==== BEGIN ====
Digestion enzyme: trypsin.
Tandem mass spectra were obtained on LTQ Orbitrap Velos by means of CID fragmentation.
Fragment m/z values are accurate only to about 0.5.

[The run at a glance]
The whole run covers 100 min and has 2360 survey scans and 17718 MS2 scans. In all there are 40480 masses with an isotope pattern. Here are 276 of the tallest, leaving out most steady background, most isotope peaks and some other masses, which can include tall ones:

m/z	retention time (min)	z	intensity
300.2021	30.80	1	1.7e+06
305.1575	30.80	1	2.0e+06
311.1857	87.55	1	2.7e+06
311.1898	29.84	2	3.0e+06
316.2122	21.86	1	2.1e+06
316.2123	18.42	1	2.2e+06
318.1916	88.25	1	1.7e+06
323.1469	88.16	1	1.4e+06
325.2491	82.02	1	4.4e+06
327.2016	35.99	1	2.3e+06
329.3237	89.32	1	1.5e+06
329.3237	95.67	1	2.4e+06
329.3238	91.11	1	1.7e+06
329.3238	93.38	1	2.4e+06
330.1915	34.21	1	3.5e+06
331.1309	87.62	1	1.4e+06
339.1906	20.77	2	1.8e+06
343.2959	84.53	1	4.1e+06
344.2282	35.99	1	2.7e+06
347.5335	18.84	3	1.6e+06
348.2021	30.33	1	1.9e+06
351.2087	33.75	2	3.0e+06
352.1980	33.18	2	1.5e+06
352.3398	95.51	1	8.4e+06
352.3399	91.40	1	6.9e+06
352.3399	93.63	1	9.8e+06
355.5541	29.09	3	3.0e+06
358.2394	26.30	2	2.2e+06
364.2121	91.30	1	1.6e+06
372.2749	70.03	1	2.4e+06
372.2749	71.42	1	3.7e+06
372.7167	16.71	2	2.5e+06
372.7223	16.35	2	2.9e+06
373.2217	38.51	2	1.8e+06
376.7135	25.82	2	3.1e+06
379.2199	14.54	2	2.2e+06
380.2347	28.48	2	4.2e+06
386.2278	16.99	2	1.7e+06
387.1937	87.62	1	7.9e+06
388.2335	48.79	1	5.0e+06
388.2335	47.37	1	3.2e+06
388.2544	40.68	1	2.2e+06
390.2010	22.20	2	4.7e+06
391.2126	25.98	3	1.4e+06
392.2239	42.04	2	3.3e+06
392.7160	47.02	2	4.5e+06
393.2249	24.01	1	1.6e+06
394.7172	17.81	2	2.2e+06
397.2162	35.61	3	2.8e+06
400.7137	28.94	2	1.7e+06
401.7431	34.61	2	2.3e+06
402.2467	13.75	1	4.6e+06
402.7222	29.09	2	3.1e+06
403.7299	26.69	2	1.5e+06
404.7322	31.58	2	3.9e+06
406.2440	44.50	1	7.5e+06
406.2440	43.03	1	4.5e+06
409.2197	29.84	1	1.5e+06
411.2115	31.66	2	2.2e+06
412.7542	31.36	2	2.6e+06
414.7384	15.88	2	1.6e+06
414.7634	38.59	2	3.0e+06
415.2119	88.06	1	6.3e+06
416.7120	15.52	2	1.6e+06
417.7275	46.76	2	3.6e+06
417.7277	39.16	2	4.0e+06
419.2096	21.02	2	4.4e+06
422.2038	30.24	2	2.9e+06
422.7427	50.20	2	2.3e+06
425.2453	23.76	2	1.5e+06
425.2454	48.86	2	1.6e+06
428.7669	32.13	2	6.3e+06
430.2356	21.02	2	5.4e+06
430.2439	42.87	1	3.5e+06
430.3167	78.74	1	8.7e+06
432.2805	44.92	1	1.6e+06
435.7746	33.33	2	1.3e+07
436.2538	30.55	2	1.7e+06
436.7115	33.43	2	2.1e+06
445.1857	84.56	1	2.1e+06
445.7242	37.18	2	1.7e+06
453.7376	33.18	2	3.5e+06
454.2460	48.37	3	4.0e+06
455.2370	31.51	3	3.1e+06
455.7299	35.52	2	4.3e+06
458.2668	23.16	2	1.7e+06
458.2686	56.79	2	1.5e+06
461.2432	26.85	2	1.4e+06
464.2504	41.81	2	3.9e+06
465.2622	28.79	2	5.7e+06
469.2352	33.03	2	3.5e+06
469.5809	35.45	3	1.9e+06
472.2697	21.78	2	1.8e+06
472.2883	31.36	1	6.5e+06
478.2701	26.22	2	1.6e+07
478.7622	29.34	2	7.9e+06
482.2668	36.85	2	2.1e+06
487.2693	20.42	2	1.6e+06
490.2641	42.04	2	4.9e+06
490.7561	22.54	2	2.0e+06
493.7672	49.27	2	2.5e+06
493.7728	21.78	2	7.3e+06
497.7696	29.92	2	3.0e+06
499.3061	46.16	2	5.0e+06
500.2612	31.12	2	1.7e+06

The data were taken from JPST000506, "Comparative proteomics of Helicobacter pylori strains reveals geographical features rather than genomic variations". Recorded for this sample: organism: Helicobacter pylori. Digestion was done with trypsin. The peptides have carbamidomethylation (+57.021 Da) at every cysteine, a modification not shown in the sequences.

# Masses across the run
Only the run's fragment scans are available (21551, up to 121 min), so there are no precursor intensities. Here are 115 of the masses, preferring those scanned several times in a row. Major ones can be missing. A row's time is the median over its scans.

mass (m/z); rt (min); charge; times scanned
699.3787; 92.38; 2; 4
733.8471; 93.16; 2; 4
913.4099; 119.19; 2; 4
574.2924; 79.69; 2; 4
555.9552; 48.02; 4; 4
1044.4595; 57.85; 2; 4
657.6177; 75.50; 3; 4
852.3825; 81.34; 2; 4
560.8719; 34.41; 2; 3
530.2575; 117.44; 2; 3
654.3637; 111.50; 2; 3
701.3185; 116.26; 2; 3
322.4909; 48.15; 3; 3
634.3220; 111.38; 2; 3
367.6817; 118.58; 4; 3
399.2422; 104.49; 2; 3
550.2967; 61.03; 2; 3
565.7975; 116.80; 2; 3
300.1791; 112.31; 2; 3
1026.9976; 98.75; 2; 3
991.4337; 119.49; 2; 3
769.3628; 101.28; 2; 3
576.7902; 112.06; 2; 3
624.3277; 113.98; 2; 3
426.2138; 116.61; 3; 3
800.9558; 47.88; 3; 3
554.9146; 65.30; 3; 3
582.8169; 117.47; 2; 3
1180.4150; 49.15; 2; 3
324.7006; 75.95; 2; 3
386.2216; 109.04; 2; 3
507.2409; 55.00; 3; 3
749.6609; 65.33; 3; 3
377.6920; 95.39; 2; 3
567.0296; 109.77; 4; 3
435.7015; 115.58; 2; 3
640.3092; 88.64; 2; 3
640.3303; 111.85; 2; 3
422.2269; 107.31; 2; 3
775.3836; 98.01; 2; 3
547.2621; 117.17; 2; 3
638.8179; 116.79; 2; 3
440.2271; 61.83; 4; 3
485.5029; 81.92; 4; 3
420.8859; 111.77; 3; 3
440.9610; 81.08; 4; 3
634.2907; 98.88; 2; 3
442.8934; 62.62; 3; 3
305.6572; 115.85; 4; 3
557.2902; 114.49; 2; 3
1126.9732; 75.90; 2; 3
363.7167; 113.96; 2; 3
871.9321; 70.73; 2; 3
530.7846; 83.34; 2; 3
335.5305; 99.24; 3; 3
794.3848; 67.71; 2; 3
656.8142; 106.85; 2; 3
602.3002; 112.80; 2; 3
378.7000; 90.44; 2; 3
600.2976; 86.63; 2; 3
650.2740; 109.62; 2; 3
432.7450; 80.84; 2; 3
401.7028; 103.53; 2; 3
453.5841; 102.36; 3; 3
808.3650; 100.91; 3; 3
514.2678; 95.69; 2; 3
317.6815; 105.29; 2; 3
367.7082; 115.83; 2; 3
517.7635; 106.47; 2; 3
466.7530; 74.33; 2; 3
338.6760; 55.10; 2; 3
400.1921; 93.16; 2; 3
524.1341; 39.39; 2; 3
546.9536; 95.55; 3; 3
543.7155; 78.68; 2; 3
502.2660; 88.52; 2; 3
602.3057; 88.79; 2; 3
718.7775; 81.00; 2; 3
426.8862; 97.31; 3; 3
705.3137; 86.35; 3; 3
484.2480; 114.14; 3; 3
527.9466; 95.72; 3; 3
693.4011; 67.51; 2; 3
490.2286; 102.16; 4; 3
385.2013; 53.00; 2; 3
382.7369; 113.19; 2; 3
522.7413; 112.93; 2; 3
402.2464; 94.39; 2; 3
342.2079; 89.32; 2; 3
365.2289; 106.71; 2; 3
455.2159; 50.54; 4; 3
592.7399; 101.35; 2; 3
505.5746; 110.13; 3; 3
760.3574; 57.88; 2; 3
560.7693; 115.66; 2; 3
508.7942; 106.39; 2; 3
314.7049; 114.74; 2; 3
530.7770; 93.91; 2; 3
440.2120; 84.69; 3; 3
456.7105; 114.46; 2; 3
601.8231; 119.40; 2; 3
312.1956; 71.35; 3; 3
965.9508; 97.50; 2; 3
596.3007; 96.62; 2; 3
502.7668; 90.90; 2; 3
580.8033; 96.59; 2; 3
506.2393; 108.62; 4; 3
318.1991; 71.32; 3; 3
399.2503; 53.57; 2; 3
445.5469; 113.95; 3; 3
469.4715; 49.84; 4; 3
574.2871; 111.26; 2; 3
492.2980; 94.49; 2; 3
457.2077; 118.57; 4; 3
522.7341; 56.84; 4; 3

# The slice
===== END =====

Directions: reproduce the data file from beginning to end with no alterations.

Digestion enzyme: trypsin.
Tandem mass spectra were obtained on LTQ Orbitrap Velos by means of CID fragmentation.
Fragment m/z values are accurate only to about 0.5.

[The run at a glance]
The whole run covers 100 min and has 2360 survey scans and 17718 MS2 scans. In all there are 40480 masses with an isotope pattern. Here are 276 of the tallest, leaving out most steady background, most isotope peaks and some other masses, which can include tall ones:

m/z	retention time (min)	z	intensity
300.2021	30.80	1	1.7e+06
305.1575	30.80	1	2.0e+06
311.1857	87.55	1	2.7e+06
311.1898	29.84	2	3.0e+06
316.2122	21.86	1	2.1e+06
316.2123	18.42	1	2.2e+06
318.1916	88.25	1	1.7e+06
323.1469	88.16	1	1.4e+06
325.2491	82.02	1	4.4e+06
327.2016	35.99	1	2.3e+06
329.3237	89.32	1	1.5e+06
329.3237	95.67	1	2.4e+06
329.3238	91.11	1	1.7e+06
329.3238	93.38	1	2.4e+06
330.1915	34.21	1	3.5e+06
331.1309	87.62	1	1.4e+06
339.1906	20.77	2	1.8e+06
343.2959	84.53	1	4.1e+06
344.2282	35.99	1	2.7e+06
347.5335	18.84	3	1.6e+06
348.2021	30.33	1	1.9e+06
351.2087	33.75	2	3.0e+06
352.1980	33.18	2	1.5e+06
352.3398	95.51	1	8.4e+06
352.3399	91.40	1	6.9e+06
352.3399	93.63	1	9.8e+06
355.5541	29.09	3	3.0e+06
358.2394	26.30	2	2.2e+06
364.2121	91.30	1	1.6e+06
372.2749	70.03	1	2.4e+06
372.2749	71.42	1	3.7e+06
372.7167	16.71	2	2.5e+06
372.7223	16.35	2	2.9e+06
373.2217	38.51	2	1.8e+06
376.7135	25.82	2	3.1e+06
379.2199	14.54	2	2.2e+06
380.2347	28.48	2	4.2e+06
386.2278	16.99	2	1.7e+06
387.1937	87.62	1	7.9e+06
388.2335	48.79	1	5.0e+06
388.2335	47.37	1	3.2e+06
388.2544	40.68	1	2.2e+06
390.2010	22.20	2	4.7e+06
391.2126	25.98	3	1.4e+06
392.2239	42.04	2	3.3e+06
392.7160	47.02	2	4.5e+06
393.2249	24.01	1	1.6e+06
394.7172	17.81	2	2.2e+06
397.2162	35.61	3	2.8e+06
400.7137	28.94	2	1.7e+06
401.7431	34.61	2	2.3e+06
402.2467	13.75	1	4.6e+06
402.7222	29.09	2	3.1e+06
403.7299	26.69	2	1.5e+06
404.7322	31.58	2	3.9e+06
406.2440	44.50	1	7.5e+06
406.2440	43.03	1	4.5e+06
409.2197	29.84	1	1.5e+06
411.2115	31.66	2	2.2e+06
412.7542	31.36	2	2.6e+06
414.7384	15.88	2	1.6e+06
414.7634	38.59	2	3.0e+06
415.2119	88.06	1	6.3e+06
416.7120	15.52	2	1.6e+06
417.7275	46.76	2	3.6e+06
417.7277	39.16	2	4.0e+06
419.2096	21.02	2	4.4e+06
422.2038	30.24	2	2.9e+06
422.7427	50.20	2	2.3e+06
425.2453	23.76	2	1.5e+06
425.2454	48.86	2	1.6e+06
428.7669	32.13	2	6.3e+06
430.2356	21.02	2	5.4e+06
430.2439	42.87	1	3.5e+06
430.3167	78.74	1	8.7e+06
432.2805	44.92	1	1.6e+06
435.7746	33.33	2	1.3e+07
436.2538	30.55	2	1.7e+06
436.7115	33.43	2	2.1e+06
445.1857	84.56	1	2.1e+06
445.7242	37.18	2	1.7e+06
453.7376	33.18	2	3.5e+06
454.2460	48.37	3	4.0e+06
455.2370	31.51	3	3.1e+06
455.7299	35.52	2	4.3e+06
458.2668	23.16	2	1.7e+06
458.2686	56.79	2	1.5e+06
461.2432	26.85	2	1.4e+06
464.2504	41.81	2	3.9e+06
465.2622	28.79	2	5.7e+06
469.2352	33.03	2	3.5e+06
469.5809	35.45	3	1.9e+06
472.2697	21.78	2	1.8e+06
472.2883	31.36	1	6.5e+06
478.2701	26.22	2	1.6e+07
478.7622	29.34	2	7.9e+06
482.2668	36.85	2	2.1e+06
487.2693	20.42	2	1.6e+06
490.2641	42.04	2	4.9e+06
490.7561	22.54	2	2.0e+06
493.7672	49.27	2	2.5e+06
493.7728	21.78	2	7.3e+06
497.7696	29.92	2	3.0e+06
499.3061	46.16	2	5.0e+06
500.2612	31.12	2	1.7e+06

The data were taken from JPST000506, "Comparative proteomics of Helicobacter pylori strains reveals geographical features rather than genomic variations". Recorded for this sample: organism: Helicobacter pylori. Digestion was done with trypsin. The peptides have carbamidomethylation (+57.021 Da) at every cysteine, a modification not shown in the sequences.

# Masses across the run
Only the run's fragment scans are available (21551, up to 121 min), so there are no precursor intensities. Here are 115 of the masses, preferring those scanned several times in a row. Major ones can be missing. A row's time is the median over its scans.

mass (m/z); rt (min); charge; times scanned
699.3787; 92.38; 2; 4
733.8471; 93.16; 2; 4
913.4099; 119.19; 2; 4
574.2924; 79.69; 2; 4
555.9552; 48.02; 4; 4
1044.4595; 57.85; 2; 4
657.6177; 75.50; 3; 4
852.3825; 81.34; 2; 4
560.8719; 34.41; 2; 3
530.2575; 117.44; 2; 3
654.3637; 111.50; 2; 3
701.3185; 116.26; 2; 3
322.4909; 48.15; 3; 3
634.3220; 111.38; 2; 3
367.6817; 118.58; 4; 3
399.2422; 104.49; 2; 3
550.2967; 61.03; 2; 3
565.7975; 116.80; 2; 3
300.1791; 112.31; 2; 3
1026.9976; 98.75; 2; 3
991.4337; 119.49; 2; 3
769.3628; 101.28; 2; 3
576.7902; 112.06; 2; 3
624.3277; 113.98; 2; 3
426.2138; 116.61; 3; 3
800.9558; 47.88; 3; 3
554.9146; 65.30; 3; 3
582.8169; 117.47; 2; 3
1180.4150; 49.15; 2; 3
324.7006; 75.95; 2; 3
386.2216; 109.04; 2; 3
507.2409; 55.00; 3; 3
749.6609; 65.33; 3; 3
377.6920; 95.39; 2; 3
567.0296; 109.77; 4; 3
435.7015; 115.58; 2; 3
640.3092; 88.64; 2; 3
640.3303; 111.85; 2; 3
422.2269; 107.31; 2; 3
775.3836; 98.01; 2; 3
547.2621; 117.17; 2; 3
638.8179; 116.79; 2; 3
440.2271; 61.83; 4; 3
485.5029; 81.92; 4; 3
420.8859; 111.77; 3; 3
440.9610; 81.08; 4; 3
634.2907; 98.88; 2; 3
442.8934; 62.62; 3; 3
305.6572; 115.85; 4; 3
557.2902; 114.49; 2; 3
1126.9732; 75.90; 2; 3
363.7167; 113.96; 2; 3
871.9321; 70.73; 2; 3
530.7846; 83.34; 2; 3
335.5305; 99.24; 3; 3
794.3848; 67.71; 2; 3
656.8142; 106.85; 2; 3
602.3002; 112.80; 2; 3
378.7000; 90.44; 2; 3
600.2976; 86.63; 2; 3
650.2740; 109.62; 2; 3
432.7450; 80.84; 2; 3
401.7028; 103.53; 2; 3
453.5841; 102.36; 3; 3
808.3650; 100.91; 3; 3
514.2678; 95.69; 2; 3
317.6815; 105.29; 2; 3
367.7082; 115.83; 2; 3
517.7635; 106.47; 2; 3
466.7530; 74.33; 2; 3
338.6760; 55.10; 2; 3
400.1921; 93.16; 2; 3
524.1341; 39.39; 2; 3
546.9536; 95.55; 3; 3
543.7155; 78.68; 2; 3
502.2660; 88.52; 2; 3
602.3057; 88.79; 2; 3
718.7775; 81.00; 2; 3
426.8862; 97.31; 3; 3
705.3137; 86.35; 3; 3
484.2480; 114.14; 3; 3
527.9466; 95.72; 3; 3
693.4011; 67.51; 2; 3
490.2286; 102.16; 4; 3
385.2013; 53.00; 2; 3
382.7369; 113.19; 2; 3
522.7413; 112.93; 2; 3
402.2464; 94.39; 2; 3
342.2079; 89.32; 2; 3
365.2289; 106.71; 2; 3
455.2159; 50.54; 4; 3
592.7399; 101.35; 2; 3
505.5746; 110.13; 3; 3
760.3574; 57.88; 2; 3
560.7693; 115.66; 2; 3
508.7942; 106.39; 2; 3
314.7049; 114.74; 2; 3
530.7770; 93.91; 2; 3
440.2120; 84.69; 3; 3
456.7105; 114.46; 2; 3
601.8231; 119.40; 2; 3
312.1956; 71.35; 3; 3
965.9508; 97.50; 2; 3
596.3007; 96.62; 2; 3
502.7668; 90.90; 2; 3
580.8033; 96.59; 2; 3
506.2393; 108.62; 4; 3
318.1991; 71.32; 3; 3
399.2503; 53.57; 2; 3
445.5469; 113.95; 3; 3
469.4715; 49.84; 4; 3
574.2871; 111.26; 2; 3
492.2980; 94.49; 2; 3
457.2077; 118.57; 4; 3
522.7341; 56.84; 4; 3

# The slice